Launch of National Initiative Offers Counties Research-Based Support to Address Growing Mental Health Crisis in Jails

WASHINGTON, D.C.—Federal and state legislators, mental health advocates, and public safety officials came together in events across the country this month to help launch Stepping Up: A National Initiative to Reduce the Number of People with Mental Illnesses in Jails, prompting many communities and individuals to sign on and take action.

In less than a month, 31 counties and counting have already passed measures committing to key steps toward reform promoted by the initiative, which is a joint collaboration between the Council of State Governments (CSG) Justice Center, the National Association of Counties (NACo) and the American Psychiatric Foundation (APF).

“The United States has 5 percent of the world’s population, but we have 25 percent of the world’s prison population. In large part, that’s because we have essentially criminalized mental illness,” said U.S. Sen. Al Franken (D-MN) during the national launch event on Capitol Hill. “Instead of providing people with adequate access to mental health treatment, we let them fall through the cracks and languish in jail.”

The initiative launch in Washington, D.C. sparked a series of events throughout the country this month in rural and urban communities alike—Johnson County, KS; Miami-Dade County, FL; Franklin County, OH; and at the state capitol in Sacramento, CA. Live-stream broadcasts and archived videos of the events are available here.

The message at each event was loud and clear: The number of people with mental illnesses in U.S. jails has reached a crisis point.

Two million adults with serious mental illnesses—such as schizophrenia, bipolar disorder, and major depression—are admitted to jails each year, many of whom also have drug and alcohol use problems. Allowing them to continually cycle through jails does nothing to improve public safety, stresses already strained local budgets, and hurts people with mental illnesses and their loved ones.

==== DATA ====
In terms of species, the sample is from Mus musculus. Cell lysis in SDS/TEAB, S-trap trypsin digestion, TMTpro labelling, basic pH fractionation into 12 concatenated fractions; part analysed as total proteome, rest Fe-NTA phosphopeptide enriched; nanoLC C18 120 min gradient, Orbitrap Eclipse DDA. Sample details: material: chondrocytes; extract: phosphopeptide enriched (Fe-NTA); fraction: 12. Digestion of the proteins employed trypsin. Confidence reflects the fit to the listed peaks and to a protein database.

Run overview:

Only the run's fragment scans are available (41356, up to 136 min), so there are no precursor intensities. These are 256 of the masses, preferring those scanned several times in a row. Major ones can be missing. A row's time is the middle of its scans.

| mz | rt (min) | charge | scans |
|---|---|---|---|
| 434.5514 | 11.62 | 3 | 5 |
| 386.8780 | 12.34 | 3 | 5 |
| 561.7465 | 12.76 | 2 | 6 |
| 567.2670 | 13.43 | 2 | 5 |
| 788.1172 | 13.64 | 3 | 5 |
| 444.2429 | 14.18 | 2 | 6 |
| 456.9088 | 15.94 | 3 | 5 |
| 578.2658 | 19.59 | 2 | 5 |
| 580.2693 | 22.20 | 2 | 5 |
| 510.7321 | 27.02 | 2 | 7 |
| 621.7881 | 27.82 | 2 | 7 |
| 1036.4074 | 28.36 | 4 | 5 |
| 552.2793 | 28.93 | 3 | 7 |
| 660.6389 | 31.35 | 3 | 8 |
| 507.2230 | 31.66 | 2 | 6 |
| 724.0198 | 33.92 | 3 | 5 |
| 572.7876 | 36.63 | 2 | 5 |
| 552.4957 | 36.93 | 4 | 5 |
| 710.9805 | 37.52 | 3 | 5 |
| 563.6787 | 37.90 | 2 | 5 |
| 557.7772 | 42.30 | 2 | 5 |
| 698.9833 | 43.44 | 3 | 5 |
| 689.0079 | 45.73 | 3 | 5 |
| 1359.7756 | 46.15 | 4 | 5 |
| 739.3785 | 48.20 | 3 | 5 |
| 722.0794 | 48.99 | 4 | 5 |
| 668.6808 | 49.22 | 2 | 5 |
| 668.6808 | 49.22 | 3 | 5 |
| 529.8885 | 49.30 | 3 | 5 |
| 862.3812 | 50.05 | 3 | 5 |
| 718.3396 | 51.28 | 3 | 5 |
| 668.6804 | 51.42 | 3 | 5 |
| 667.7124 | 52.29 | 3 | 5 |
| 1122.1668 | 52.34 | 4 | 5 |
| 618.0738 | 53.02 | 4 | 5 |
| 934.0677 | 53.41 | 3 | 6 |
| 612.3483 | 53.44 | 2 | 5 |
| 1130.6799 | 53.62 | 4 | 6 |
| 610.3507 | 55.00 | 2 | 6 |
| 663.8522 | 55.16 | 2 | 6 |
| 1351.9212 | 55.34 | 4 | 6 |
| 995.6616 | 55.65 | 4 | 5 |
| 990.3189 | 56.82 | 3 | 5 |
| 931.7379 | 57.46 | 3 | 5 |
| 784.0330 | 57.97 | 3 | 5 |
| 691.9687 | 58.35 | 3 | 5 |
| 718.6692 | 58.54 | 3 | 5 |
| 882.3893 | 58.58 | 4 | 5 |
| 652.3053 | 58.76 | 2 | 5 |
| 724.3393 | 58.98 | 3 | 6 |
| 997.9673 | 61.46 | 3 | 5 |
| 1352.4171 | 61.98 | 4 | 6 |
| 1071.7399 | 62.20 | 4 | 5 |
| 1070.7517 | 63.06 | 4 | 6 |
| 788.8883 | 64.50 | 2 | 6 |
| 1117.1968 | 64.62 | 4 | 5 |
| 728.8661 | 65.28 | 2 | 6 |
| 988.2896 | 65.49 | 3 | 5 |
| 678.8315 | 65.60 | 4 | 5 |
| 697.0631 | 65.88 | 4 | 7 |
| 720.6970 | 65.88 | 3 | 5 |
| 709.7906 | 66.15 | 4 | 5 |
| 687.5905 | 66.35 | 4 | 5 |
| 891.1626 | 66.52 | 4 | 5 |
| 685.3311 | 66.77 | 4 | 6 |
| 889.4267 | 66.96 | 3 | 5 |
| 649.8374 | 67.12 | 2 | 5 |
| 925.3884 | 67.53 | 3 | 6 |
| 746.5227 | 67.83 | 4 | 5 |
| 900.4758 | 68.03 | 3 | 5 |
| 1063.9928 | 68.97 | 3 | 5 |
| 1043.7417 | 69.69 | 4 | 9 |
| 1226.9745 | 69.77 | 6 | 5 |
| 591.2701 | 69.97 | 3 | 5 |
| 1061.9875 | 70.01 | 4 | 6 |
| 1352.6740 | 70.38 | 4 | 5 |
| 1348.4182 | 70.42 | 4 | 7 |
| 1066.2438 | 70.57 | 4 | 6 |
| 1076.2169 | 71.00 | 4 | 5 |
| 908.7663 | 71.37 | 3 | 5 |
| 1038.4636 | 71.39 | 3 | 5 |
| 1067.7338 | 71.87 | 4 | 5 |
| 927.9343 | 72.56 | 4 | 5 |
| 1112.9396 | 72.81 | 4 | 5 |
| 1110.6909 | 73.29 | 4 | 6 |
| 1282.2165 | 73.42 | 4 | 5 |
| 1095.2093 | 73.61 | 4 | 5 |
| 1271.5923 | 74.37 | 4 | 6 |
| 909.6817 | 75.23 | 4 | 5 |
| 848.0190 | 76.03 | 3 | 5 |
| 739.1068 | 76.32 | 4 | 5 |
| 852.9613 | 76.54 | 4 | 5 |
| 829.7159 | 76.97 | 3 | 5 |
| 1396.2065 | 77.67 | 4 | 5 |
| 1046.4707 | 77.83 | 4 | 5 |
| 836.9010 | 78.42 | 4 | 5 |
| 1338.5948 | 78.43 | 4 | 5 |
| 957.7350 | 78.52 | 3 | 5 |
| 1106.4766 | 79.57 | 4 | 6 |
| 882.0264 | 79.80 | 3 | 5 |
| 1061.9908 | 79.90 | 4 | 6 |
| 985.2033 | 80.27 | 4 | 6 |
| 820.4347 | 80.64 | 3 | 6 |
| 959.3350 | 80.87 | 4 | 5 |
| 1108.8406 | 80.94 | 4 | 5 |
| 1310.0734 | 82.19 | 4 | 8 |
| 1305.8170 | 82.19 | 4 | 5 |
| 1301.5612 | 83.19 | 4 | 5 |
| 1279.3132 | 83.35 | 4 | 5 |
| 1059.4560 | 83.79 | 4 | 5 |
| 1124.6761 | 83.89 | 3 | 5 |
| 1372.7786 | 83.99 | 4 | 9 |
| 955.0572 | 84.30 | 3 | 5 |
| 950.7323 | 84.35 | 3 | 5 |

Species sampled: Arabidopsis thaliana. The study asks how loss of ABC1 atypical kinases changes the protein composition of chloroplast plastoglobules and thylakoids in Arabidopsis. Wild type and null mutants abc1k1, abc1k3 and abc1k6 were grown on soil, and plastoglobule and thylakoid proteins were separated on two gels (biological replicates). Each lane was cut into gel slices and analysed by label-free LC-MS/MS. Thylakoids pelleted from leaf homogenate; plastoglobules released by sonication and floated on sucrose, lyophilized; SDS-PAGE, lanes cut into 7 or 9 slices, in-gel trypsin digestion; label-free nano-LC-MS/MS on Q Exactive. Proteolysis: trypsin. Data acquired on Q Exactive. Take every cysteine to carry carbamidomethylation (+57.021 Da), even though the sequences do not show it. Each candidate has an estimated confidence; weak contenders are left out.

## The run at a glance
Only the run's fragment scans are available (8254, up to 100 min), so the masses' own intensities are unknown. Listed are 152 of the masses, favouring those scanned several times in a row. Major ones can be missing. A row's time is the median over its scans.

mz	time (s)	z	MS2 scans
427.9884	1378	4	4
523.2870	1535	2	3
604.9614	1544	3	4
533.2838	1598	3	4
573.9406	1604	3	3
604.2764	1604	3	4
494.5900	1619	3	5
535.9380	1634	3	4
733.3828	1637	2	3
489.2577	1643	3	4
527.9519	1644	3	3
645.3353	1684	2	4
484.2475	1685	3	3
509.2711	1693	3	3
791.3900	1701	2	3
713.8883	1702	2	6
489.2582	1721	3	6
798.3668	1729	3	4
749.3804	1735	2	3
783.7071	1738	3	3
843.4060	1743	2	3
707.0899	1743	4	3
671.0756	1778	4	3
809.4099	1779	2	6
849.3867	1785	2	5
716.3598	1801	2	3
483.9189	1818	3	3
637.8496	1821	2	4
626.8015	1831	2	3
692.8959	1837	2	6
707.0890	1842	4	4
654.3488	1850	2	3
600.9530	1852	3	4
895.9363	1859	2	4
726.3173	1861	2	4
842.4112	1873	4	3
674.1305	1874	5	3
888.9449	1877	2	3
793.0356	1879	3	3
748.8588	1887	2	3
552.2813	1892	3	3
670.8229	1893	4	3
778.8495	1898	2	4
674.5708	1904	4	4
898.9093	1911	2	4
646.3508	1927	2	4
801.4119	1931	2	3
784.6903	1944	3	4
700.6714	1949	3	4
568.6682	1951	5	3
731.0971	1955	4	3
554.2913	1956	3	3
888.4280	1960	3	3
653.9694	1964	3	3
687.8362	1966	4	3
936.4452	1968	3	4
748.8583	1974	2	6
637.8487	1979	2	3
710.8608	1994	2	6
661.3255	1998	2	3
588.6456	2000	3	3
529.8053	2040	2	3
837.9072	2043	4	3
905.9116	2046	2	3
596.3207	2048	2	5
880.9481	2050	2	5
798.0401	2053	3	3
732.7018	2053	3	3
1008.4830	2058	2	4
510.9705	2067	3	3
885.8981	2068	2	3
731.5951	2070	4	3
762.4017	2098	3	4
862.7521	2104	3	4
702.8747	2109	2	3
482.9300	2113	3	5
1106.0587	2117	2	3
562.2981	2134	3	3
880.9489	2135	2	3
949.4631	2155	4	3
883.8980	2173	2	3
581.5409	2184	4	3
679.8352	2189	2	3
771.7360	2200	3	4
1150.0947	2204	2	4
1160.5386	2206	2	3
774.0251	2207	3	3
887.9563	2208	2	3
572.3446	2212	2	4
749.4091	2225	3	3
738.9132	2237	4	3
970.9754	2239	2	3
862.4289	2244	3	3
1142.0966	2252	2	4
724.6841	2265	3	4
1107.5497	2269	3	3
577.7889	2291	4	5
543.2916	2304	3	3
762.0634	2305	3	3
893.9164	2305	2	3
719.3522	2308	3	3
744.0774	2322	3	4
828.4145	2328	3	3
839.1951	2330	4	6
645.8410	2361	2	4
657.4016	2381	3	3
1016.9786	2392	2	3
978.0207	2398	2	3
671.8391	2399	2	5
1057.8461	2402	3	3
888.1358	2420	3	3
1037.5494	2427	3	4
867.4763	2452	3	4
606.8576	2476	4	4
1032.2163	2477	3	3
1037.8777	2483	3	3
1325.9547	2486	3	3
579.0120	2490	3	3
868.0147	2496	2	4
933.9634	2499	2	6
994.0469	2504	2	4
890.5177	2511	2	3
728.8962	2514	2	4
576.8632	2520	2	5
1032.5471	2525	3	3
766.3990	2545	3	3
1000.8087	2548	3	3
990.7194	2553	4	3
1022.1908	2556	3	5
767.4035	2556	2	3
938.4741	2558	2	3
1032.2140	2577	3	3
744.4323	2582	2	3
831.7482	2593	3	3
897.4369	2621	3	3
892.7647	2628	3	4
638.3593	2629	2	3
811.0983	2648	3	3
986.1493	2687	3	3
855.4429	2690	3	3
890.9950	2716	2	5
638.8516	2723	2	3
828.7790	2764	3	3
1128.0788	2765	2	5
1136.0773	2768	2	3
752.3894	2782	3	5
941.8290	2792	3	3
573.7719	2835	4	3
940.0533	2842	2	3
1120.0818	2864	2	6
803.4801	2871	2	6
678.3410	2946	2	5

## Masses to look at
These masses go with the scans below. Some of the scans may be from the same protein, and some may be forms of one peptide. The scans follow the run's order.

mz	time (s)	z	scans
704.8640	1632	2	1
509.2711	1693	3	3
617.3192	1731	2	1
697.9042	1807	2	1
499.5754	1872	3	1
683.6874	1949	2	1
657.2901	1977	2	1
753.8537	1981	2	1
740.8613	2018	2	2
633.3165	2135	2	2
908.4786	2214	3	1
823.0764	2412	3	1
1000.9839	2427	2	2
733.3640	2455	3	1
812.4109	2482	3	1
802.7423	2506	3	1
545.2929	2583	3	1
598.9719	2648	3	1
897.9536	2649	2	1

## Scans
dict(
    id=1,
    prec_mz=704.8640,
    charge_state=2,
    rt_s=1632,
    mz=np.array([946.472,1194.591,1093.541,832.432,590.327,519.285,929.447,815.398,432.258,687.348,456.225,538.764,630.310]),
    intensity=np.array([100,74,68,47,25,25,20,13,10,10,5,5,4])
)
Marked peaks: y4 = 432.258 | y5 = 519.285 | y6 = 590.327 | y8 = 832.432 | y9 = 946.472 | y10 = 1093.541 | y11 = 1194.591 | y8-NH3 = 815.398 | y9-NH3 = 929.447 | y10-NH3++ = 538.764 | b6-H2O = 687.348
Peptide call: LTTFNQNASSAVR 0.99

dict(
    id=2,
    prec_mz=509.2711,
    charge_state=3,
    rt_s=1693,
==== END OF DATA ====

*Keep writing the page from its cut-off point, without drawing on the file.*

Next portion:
Some counties have already done significant work to divert people with mental illnesses away from jail and into treatment.

“We are just one of more than 3,000 counties across the country,” said NACo member and Ramsey County, MN Commissioner Toni Carter, who outlined some of the successes in her own community, including the establishment of a mental health court program. “This battle won’t be won in individual counties. We need a national movement to reduce these numbers and change the way we treat people who have mental illnesses. Stepping Up provides the vehicle for counties to share information and to share our experiences so we can learn from each other’s successes and also replicate strategies that have already been proven to work.”

Stepping Up provides counties with a clear direction for developing an action plan to facilitate access to treatment and promote appropriate alternatives to jail. County leaders who embrace this call to action are asked to pass a resolution committing to key efforts, including collecting data to determine the extent of the problem within each jail, developing a plan that draws on sound research with a team of diverse stakeholders, and designing an approach to track progress. With support from the Department of Justice’s Bureau of Justice Assistance (BJA) and direction from other national organizations, the initiative offers practical guidance and support to counties, including expert direction on collaborative planning and evidence-based practices.

“The Stepping Up Initiative is perfectly timed with all of these efforts in prevention, all of these efforts in treating the whole person,” said former U.S. Rep. Patrick Kennedy. “The only problem is, those efforts aren’t being taken to scale. And that’s why we’re here today, to say we’re stepping up—to take the things we already know work to scale.”

Once incarcerated, people with mental illnesses tend to stay longer in jail and are at higher risk of rearrest than individuals without these illnesses. Jails also spend two to three times more on people with mental illnesses than they do on people without these issues. Anywhere from 20 to 60 percent of a county’s budget goes toward costs associated with jails. The additional time and resources devoted to these individuals do little to reduce reincarceration or advance recovery. Leaders in criminal justice and behavioral health agreed on Tuesday that something must be done on a national scale.

“People with mental illnesses who encounter the criminal justice system need treatment so they are put on a path to recovery,” said Dr. Saul Levin, CEO and medical director of the American Psychiatric Associations. “We need to improve the availability of community-based behavioral health care services and we, as providers, must take steps to deliver integrated substance abuse and mental health treatment. We welcome this opportunity.”

For more information on Stepping Up, visit www.stepuptogether.org.